One of the distinct advantages of retail media has been its clear tie to sales performance. Each retail media network has been able to close the loop on those ads with the sales on their ecommerce platform.
While the ability to directly link an ad to a sale is incredibly valuable, that doesn’t inherently make it a robust measure of how advertising influences consumer behavior. After all, consumers don’t shop in closed loops within a single platform, so measuring performance in this way only captures a sliver of the overall picture, which in turn, creates a fragmented view of how retail media fits into the overall customer journey.
Beyond this splintering of measurement across multiple platforms and channels, the measurement approach or methodology itself can also limit the ability understand how advertising is driving incremental growth. While there are numerous media measurement methodologies that have been developed and refined over the years, retail media is almost exclusively measuring using a single approach. The vast majority of retail media networks today default to a single form of measurement: last touch attribution.
(Source: Incremental Research Based on count of RMN + Ad Type across Amazon, Criteo, Target, Walmart Connect, KPM, and Instacart)
An analysis conducted by Incremental of the top 16 ad types across major retail media networks showed that 80% use last-touch attribution. While there is variance in attribution windows, it’s fair to say that the efficiency of retail media today is nearly entirely based on last-touch.
This form of measurement aims to draw a direct link between an ad and a sale. The advertising gets credit for the sales as long as it takes place within a set attribution window. While this may seem like a straightforward approach to measuring advertising, it presents thorny questions in a couple of areas:
Which ad gets credit? If a user views two ads within an attribution window, which one gets credit? Should it be both, or only the most recent? Can a percentage be assigned to share credit?
Which product gets credit? If an ad viewed for one type of product unit results in a sale of a different unit in the same brand, what gets credit? For instance, if an ad is for a 2 liter of Coke and someone buys a six-pack, would the 2-liter ad still get credit? This is particularly important in retail media, which often advertises specific products.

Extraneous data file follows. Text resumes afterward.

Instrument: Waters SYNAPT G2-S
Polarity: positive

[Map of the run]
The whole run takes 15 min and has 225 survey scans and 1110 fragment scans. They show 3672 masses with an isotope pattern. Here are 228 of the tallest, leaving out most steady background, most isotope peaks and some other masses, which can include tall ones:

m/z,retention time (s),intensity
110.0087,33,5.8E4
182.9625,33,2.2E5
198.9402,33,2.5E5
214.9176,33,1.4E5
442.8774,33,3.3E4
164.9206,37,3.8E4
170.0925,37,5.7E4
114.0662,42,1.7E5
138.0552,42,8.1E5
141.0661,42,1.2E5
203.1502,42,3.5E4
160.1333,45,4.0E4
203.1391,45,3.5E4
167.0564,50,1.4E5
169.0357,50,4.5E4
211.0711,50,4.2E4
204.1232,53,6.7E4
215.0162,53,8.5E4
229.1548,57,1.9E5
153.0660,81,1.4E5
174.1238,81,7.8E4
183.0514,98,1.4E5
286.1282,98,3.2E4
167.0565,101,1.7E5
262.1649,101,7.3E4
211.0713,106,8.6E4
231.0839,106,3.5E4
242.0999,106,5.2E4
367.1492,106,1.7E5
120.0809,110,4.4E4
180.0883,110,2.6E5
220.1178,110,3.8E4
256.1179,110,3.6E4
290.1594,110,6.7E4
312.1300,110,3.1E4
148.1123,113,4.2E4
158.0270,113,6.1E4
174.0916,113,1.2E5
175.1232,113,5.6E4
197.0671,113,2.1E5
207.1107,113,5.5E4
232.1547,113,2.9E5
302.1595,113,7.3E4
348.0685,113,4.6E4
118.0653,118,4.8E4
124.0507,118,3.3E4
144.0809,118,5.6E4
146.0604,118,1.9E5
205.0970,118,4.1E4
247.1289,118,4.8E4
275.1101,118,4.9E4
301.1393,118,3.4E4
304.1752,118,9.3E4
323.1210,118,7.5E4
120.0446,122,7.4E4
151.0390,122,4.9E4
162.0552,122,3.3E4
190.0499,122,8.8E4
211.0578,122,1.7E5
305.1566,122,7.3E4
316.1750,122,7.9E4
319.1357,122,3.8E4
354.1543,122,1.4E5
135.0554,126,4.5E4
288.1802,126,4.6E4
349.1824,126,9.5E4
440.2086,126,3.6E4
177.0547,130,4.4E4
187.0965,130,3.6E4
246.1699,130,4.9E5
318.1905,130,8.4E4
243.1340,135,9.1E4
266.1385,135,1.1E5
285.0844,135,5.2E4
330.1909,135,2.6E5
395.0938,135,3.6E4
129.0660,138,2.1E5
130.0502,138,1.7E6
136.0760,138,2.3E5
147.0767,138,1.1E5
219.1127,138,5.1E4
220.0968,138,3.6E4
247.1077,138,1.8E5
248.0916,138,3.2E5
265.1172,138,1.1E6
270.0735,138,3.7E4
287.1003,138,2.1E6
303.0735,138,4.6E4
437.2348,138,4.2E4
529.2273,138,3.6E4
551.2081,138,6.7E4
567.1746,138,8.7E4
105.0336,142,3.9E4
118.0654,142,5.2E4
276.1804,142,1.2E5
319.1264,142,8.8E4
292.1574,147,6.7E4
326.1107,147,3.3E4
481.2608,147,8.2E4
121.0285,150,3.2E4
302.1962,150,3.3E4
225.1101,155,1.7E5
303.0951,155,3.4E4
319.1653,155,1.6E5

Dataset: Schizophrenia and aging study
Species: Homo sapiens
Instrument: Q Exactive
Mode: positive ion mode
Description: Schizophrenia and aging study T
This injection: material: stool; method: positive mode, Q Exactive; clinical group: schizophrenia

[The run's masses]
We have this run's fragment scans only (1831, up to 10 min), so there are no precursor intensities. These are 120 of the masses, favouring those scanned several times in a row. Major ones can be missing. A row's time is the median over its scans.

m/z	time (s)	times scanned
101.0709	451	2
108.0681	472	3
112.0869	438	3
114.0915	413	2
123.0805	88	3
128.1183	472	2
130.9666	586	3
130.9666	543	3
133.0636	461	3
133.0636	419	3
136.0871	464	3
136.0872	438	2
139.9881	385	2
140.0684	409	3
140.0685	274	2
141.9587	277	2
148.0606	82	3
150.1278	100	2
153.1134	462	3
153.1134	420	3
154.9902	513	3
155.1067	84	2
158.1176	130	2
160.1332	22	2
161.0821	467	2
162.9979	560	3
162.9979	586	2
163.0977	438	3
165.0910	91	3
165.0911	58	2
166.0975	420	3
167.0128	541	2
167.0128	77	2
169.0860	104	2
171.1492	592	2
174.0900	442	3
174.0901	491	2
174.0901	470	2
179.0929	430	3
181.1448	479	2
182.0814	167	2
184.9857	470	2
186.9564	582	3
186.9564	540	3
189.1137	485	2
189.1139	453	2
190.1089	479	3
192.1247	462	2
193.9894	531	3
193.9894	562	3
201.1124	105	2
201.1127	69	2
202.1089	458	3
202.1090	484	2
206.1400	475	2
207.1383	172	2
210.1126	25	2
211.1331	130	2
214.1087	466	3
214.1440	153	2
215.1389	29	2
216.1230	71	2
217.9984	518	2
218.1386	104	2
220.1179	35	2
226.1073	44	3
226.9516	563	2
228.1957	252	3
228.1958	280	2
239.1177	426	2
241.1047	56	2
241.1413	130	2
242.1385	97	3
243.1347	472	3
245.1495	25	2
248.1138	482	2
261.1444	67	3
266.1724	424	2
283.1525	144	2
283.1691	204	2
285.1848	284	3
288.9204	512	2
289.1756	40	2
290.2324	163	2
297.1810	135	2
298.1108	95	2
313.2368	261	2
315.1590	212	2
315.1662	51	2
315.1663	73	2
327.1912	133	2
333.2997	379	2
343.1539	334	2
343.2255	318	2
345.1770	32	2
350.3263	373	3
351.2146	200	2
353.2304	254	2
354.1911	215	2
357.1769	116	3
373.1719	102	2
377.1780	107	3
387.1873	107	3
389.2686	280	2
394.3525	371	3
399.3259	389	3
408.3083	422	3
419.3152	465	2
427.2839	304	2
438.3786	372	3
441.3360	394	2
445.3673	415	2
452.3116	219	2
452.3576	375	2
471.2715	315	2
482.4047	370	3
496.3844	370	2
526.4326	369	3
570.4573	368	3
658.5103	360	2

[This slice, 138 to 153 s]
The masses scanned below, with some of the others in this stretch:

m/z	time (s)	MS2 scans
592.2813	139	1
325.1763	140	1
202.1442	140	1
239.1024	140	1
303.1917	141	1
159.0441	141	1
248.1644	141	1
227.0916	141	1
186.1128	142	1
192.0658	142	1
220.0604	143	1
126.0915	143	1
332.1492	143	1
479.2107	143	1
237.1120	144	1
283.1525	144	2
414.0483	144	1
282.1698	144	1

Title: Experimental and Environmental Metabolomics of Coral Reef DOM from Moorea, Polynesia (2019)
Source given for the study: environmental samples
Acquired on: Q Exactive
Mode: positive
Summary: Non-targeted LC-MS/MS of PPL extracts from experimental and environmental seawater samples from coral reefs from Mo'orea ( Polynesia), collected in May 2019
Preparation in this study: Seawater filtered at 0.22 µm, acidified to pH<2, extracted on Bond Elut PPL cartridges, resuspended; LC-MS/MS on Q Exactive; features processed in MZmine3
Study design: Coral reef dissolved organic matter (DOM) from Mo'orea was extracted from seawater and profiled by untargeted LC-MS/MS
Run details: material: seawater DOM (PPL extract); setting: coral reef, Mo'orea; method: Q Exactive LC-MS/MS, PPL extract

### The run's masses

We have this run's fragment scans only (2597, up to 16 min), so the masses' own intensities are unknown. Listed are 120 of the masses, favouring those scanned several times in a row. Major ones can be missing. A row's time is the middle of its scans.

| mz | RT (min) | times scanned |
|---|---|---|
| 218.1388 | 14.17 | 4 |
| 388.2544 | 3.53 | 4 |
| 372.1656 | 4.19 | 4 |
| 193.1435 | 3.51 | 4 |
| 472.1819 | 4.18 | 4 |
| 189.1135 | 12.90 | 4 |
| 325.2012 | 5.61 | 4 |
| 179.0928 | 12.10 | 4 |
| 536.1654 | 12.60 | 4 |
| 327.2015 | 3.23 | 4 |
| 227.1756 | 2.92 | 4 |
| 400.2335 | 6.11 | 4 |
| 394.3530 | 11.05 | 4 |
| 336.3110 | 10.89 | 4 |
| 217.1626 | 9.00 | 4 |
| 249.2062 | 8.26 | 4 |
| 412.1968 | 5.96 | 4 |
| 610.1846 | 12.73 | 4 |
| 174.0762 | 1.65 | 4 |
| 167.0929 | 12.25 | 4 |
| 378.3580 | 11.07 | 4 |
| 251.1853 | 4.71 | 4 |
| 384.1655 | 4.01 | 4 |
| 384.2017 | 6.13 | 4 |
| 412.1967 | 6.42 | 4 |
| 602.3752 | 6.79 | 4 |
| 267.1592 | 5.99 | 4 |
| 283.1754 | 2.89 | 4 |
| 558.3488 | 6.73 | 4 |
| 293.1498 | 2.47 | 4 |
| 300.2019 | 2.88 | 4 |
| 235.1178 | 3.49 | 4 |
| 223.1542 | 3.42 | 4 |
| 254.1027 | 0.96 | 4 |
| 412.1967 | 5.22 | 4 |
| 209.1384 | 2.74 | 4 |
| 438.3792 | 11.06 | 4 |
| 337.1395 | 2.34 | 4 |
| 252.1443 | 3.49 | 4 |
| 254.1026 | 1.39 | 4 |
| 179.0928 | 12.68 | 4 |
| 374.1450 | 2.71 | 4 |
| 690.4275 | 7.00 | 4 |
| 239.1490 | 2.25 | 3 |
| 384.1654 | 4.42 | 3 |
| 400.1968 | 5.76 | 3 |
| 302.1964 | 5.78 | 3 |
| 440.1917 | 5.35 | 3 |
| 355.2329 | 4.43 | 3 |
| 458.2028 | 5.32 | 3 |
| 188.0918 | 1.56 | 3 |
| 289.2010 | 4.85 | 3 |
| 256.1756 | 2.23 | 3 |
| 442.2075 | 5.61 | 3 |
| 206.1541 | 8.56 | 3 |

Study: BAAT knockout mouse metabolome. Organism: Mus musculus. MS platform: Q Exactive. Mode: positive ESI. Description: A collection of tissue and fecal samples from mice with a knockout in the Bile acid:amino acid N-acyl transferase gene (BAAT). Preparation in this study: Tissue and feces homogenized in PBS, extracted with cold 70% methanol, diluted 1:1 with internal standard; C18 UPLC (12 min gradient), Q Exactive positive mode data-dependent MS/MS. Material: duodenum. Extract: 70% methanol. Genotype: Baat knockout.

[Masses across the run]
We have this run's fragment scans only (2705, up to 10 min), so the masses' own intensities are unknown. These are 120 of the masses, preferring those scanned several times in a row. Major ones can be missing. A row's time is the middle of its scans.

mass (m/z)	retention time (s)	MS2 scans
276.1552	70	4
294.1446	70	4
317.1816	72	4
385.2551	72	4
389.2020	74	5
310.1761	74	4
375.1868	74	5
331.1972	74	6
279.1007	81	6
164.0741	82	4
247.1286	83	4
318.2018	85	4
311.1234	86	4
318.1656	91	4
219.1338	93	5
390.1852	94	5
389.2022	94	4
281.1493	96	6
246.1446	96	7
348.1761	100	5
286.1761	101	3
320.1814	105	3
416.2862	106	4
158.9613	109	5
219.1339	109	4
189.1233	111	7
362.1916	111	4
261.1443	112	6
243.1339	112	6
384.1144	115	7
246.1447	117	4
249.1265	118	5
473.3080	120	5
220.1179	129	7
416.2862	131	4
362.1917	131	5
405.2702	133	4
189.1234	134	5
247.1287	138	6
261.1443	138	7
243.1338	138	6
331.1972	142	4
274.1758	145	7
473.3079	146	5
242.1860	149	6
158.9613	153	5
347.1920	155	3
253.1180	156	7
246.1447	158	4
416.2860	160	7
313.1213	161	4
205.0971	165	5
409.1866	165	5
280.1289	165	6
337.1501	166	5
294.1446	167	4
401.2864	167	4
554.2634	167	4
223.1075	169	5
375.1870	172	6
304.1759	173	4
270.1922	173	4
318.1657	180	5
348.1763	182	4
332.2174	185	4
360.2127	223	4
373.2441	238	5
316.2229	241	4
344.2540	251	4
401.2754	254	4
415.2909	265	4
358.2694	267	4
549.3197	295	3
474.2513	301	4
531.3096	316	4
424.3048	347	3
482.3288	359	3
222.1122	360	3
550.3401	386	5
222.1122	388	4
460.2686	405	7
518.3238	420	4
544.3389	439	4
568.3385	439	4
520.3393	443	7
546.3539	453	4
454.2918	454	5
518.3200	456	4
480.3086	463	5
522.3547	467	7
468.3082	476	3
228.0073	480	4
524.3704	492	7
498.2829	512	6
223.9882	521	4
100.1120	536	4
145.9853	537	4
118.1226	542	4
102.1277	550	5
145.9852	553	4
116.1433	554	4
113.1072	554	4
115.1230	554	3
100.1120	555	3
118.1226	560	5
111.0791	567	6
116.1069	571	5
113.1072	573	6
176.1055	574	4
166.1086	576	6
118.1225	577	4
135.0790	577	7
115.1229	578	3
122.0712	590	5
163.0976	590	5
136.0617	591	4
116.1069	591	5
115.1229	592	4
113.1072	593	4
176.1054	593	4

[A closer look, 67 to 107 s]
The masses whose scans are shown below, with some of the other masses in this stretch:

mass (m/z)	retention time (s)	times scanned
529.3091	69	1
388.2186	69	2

The limitations of last touch attribution
While last touch attribution is widely used, this approach leaves many questions unanswered:
Incrementality: Does this advertising drive sales that I wouldn’t have without it? Am I just reaching users who would have converted anyway?
Cross-channel comparability: How does performance compare across platforms? Is there overlap in these investments across multiple retail media networks? Do ads in one retail media network drive sales through another? Does retail media also drive brick and mortar sales? How does retail media interact more broadly with my advertising? .
Budget: How does changing investment level impact the number of sales? If I double my budget will I get twice as many ad-attributed sales? When will I begin to see diminishing returns on my investment?
As the questions suggest, there are numerous shortcomings with last touch attribution. In particular, there are three pitfalls that make last-touch attribution poorly suited to measure retail media measurement today:
It inherently ignores the omni-channel nature of the customer’s journey.
Often, consumer journeys involve multiple retail and advertising channels. Before making a purchase, it’s common for a consumer to see an ad on CTV, conduct research on a brand’s website through Google, and pull up Amazon to click on a sponsored product ad and compare reviews. Yet the conversion may ultimately arrive offline during a last-minute run to the grocery store when a consumer sees an endcap.
Brands study these journeys closely and plan advertising campaigns to take advantage of the synergies between them. For example, lower-funnel advertising such as retail media may be more effective at converting users when run in concert with brand advertising on CTV that primes them to be more responsive to subsequent advertising.
But last touch attribution reduces this complexity to a single interaction. Because it only measures the last interaction with an ad before a sale in a single walled garden, last touch attribution does not assign credit to each of the touchpoints that led to the sale, and makes it difficult to understand the interaction between them. It also misses sales that convert in other channels, and ignores the synergy between retail media and other forms of advertising.